The main results of Table 2 are summed up as an X model (Figure 5). We might say that this X model depicts the typical Norwegian project of 2000.
Figure 5: The typical Norwegian project of 2000.
Project Management in the Year 2008
We will make the same kind of presentation for the year 2008. For each of the five elements of the X model, we present the four most used statements; these are the aspects of project management that project members are most focused on when they are told to characterize the situation of the project. The results are shown in Table 3.
Table 3: The four most frequently used statements of the five elements of the X model, based on 54 X models from 2008 (PI = personal inputs, FI = factual inputs, XP = work processes, PO = personal outputs, FO = factual outputs).
|Statement||Number of responses||Yes (%)||Partly (%)||No (%)|
|Strongly motivated for the project (PI)||42||76.2||16.7||7.1|
|Good knowledge of the subject area of the project (PI)||39||64.1||23.1||12.8|
|Good knowledge of project work and project methods (PI)||34||44.1||23.5||32.4|
|Extensive experience with project work, methods, and tools (PI)||30||43.3||23.3||33.3|
|Appropriate organization/clear lines of responsibility (FI)||46||32.6||34.8||32.6|
|Clearly expressed project charter/contract/requirements (FI)||44||36.4||43.2||20.5|
|Enough resources allocated to the project work (FI)||42||16.7||35.7||47.6|
|Good plans/clear time schedule/fixed milestones (FI)||41||39.0||26.8||34.1|
|Meeting schedules followed/meetings conducted in a good way (WP)||40||67.5||20.0||12.5|
|Good feedback (WP)||31||38.7||45.2||16.1|
|Good cooperation between project team members (WP)||30||56.7||26.7||16.7|
|Good work processes (WP)||28||42.9||35.7||21.4|
|Great ambitions for the project results (PO)||31||38.7||32.3||29.0|
|Good/better relations with the base organization/the users (PO)||28||64.3||14.3||21.4|
|Increased knowledge of the subject area of the project (PO)||28||78.6||17.9||3.6|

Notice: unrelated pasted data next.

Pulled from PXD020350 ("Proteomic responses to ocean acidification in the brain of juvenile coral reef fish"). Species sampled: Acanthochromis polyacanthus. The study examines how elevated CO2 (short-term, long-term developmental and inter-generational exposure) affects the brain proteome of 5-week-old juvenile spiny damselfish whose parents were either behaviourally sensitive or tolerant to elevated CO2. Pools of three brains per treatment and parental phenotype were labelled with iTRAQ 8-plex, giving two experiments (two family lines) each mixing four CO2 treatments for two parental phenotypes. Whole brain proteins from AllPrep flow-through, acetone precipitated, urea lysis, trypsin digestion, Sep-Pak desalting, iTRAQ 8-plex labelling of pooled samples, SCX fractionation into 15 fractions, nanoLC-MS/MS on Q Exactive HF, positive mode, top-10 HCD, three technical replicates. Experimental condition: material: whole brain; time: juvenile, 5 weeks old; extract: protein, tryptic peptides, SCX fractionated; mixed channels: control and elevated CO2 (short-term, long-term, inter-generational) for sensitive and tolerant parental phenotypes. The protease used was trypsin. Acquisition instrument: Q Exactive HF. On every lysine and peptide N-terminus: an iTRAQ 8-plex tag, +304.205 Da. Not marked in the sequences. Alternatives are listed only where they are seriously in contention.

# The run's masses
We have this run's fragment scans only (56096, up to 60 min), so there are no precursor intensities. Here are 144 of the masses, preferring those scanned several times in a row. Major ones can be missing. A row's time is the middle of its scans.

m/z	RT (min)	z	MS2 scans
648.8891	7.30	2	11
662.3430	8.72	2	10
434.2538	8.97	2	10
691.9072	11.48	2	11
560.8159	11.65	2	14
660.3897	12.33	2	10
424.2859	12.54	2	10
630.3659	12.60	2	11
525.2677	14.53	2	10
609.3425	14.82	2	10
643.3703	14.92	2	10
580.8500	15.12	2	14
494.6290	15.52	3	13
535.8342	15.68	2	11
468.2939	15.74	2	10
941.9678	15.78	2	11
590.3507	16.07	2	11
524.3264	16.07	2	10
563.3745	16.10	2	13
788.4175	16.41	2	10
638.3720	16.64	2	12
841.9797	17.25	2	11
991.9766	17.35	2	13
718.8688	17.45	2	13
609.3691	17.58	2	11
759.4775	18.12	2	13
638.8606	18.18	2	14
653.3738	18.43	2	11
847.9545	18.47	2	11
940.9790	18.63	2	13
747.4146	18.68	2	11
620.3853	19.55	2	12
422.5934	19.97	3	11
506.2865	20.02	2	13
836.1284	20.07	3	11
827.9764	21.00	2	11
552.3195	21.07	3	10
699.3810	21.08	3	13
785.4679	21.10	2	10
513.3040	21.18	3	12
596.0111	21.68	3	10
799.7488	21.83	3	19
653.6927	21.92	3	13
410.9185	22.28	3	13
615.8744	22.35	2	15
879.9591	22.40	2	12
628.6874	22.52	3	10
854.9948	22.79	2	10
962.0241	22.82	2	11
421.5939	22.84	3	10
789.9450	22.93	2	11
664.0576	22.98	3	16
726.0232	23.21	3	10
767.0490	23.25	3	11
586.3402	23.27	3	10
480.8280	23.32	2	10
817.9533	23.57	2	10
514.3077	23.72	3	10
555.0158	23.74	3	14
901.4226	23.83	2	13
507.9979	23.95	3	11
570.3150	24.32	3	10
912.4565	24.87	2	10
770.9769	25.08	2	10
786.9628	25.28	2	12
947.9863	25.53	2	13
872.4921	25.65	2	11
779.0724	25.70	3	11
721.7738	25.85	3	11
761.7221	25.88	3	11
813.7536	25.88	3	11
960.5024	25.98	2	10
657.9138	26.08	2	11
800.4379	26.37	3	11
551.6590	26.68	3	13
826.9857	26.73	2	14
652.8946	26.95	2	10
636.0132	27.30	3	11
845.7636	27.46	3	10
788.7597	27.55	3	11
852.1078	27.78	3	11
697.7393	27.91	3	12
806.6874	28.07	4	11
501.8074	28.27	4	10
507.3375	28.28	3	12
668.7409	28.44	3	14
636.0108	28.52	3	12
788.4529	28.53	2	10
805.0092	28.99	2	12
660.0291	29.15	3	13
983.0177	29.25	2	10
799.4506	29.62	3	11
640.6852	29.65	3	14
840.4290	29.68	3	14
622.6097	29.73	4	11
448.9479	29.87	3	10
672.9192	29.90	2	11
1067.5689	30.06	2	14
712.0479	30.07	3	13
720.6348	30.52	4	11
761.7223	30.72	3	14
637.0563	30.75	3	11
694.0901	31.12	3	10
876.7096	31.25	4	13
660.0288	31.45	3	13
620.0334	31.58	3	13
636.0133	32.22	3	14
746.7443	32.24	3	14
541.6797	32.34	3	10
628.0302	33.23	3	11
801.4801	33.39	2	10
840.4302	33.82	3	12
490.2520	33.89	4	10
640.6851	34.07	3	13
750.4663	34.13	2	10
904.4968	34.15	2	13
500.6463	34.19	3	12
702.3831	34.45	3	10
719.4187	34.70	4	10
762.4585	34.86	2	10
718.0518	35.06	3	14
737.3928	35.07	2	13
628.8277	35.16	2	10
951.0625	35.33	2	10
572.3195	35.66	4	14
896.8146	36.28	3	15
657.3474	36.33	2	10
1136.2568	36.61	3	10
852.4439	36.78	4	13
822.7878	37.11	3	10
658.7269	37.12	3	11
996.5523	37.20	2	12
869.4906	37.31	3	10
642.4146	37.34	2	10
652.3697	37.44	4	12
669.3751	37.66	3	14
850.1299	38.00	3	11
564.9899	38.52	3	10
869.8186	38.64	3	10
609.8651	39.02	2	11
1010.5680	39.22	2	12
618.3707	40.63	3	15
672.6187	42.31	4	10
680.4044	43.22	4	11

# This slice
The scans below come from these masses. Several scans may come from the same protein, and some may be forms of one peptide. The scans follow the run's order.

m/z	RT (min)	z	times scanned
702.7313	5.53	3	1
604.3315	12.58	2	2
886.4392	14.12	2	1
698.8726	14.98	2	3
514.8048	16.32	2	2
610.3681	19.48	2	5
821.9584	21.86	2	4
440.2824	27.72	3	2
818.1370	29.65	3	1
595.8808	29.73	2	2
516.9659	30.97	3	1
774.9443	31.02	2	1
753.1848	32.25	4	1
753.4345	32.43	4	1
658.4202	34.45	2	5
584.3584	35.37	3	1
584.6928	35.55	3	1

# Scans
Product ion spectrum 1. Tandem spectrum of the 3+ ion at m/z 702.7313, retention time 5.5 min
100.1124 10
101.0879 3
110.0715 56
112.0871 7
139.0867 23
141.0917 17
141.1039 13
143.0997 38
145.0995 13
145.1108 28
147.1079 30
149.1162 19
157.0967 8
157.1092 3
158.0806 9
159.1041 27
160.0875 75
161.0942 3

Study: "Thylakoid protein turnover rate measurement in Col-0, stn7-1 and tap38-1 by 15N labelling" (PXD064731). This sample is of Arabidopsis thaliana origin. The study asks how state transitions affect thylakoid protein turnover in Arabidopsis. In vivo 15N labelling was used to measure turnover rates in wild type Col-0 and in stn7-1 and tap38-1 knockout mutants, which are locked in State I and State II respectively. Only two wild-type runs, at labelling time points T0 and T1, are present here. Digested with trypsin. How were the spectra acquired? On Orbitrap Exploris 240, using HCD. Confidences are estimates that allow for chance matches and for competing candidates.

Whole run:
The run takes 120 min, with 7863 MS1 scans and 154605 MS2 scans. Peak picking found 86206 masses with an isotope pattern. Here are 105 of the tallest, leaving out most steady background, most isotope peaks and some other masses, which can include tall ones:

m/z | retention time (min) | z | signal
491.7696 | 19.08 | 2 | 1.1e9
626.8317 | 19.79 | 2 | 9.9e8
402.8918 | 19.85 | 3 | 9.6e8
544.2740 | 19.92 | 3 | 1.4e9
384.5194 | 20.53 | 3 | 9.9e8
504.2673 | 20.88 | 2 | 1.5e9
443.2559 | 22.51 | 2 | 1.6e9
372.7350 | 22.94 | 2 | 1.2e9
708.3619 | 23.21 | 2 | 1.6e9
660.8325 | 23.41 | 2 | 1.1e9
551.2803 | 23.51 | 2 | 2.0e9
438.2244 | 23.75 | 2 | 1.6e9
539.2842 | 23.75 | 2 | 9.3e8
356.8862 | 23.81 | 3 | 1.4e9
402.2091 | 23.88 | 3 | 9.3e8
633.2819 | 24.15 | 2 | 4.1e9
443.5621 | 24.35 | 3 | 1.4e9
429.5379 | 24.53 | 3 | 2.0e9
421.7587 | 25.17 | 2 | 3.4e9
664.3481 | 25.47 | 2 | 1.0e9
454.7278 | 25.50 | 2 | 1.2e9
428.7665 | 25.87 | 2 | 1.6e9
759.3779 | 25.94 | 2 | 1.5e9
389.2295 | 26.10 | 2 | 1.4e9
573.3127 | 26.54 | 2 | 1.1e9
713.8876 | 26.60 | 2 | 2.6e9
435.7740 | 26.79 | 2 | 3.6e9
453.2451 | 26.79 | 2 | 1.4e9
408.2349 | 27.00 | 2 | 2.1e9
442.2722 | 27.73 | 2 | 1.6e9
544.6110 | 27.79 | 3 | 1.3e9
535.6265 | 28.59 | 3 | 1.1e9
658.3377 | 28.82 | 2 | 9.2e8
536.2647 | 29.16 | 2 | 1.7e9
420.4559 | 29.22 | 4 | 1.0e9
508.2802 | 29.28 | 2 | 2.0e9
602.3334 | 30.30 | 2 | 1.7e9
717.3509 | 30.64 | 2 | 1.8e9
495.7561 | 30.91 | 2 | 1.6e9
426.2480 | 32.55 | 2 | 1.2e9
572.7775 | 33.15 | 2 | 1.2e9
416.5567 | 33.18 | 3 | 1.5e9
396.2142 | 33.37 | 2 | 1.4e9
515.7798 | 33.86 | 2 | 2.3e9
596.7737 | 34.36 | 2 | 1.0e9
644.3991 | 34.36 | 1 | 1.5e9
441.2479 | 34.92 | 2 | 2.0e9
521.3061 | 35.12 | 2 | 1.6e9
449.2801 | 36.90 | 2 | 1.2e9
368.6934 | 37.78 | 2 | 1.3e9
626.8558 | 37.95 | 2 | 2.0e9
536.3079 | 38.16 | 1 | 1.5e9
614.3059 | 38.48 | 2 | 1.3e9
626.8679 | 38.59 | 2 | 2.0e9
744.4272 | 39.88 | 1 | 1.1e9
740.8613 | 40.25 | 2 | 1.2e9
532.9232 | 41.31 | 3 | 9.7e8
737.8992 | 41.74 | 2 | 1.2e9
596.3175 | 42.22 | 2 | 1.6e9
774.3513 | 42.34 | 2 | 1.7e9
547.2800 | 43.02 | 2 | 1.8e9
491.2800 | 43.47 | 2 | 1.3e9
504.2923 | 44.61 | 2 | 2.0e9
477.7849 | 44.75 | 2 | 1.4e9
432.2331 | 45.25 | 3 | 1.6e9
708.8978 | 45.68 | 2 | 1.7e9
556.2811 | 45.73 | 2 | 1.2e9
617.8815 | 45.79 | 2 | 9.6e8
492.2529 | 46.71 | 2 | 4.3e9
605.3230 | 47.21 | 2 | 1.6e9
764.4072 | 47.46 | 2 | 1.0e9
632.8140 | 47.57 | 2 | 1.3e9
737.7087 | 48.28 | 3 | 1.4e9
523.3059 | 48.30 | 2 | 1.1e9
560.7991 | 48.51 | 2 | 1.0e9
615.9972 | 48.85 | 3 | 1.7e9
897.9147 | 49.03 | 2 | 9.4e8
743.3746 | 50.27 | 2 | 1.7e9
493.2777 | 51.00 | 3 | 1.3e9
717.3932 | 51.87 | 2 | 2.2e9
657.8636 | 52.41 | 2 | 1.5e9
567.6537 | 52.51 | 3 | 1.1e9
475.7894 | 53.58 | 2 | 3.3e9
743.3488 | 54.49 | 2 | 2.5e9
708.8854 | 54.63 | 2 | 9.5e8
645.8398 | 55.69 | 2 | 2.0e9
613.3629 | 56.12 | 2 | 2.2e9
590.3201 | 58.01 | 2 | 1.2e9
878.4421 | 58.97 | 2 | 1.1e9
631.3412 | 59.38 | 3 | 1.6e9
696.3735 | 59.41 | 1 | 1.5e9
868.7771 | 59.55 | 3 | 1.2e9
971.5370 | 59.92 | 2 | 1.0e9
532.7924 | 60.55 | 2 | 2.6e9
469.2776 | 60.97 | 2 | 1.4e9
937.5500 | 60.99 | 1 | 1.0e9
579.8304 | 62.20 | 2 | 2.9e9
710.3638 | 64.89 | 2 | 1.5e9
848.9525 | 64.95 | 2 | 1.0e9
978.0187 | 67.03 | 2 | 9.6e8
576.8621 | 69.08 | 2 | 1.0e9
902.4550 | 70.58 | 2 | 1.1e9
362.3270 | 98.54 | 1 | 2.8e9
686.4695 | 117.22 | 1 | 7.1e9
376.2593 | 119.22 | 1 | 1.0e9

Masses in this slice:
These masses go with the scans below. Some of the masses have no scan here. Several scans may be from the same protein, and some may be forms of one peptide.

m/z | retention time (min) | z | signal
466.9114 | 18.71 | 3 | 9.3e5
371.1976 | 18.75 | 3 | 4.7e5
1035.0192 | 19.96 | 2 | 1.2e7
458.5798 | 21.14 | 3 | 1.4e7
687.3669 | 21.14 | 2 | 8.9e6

|Increased knowledge of project work and project methods (PO)||27||92.6||0.0||7.4|
|The mission achieved/good for base organization in the future (FO)||37||32.4||56.8||10.8|
|Plans are followed/milestones or phases are achieved as planned (FO)||31||48.4||29.0||22.6|
|Completion as scheduled (FO)||31||25.8||25.8||48.4|
|Satisfied customers/users/project owners (FO)||29||34.5||44.8||20.7|
We see great similarities between what was focused on in 2000 and 2008. The personal input factors are the same. The factual inputs are nearly the same with one exception: the year 2008 focuses on the clarity of the project mandate/charter instead of the project objectives (maybe a slightly broader aspect). For the work processes, we see that the year 2008 is a little more specific; instead of focusing on leadership and management, the focus is on the quality of work processes and meetings. For the personal outputs, knowledge management is still an important topic. Instead of motivation for further projects, the focus is on ambitions for future work (taking for granted that individuals are motivated by new projects) and on establishing good relationships with the users and the base organization. On the factual outputs, the prioritized aspects are a stronger focus on mission accomplishment and having satisfied users and stakeholders. It is still of importance to keep to plans and schedules.
If we look at project management performance (how the projects live up to the good intentions described by the different statements), we see many positive signs. We see that the projects in the year 2008 are performing rather well on personal inputs, work processes, and personal outputs. There is certainly still room for improvement on factual inputs and outputs.
The main results from Table 3 are also depicted as an X model (Figure 6). It shows the typical Norwegian project of 2008. The model shows clearly that the performance of project management is better on the personal part than on the factual.
Figure 6 The typical Norwegian project of 2008.
Comparisons 2000 and 2008
By comparing the X models of 2000 and 2008 (Figures 5 and 6), we see that improvements have taken place in the twenty-first century. On all five elements of the X model, progress is reported, even if we still see the need for further improvements.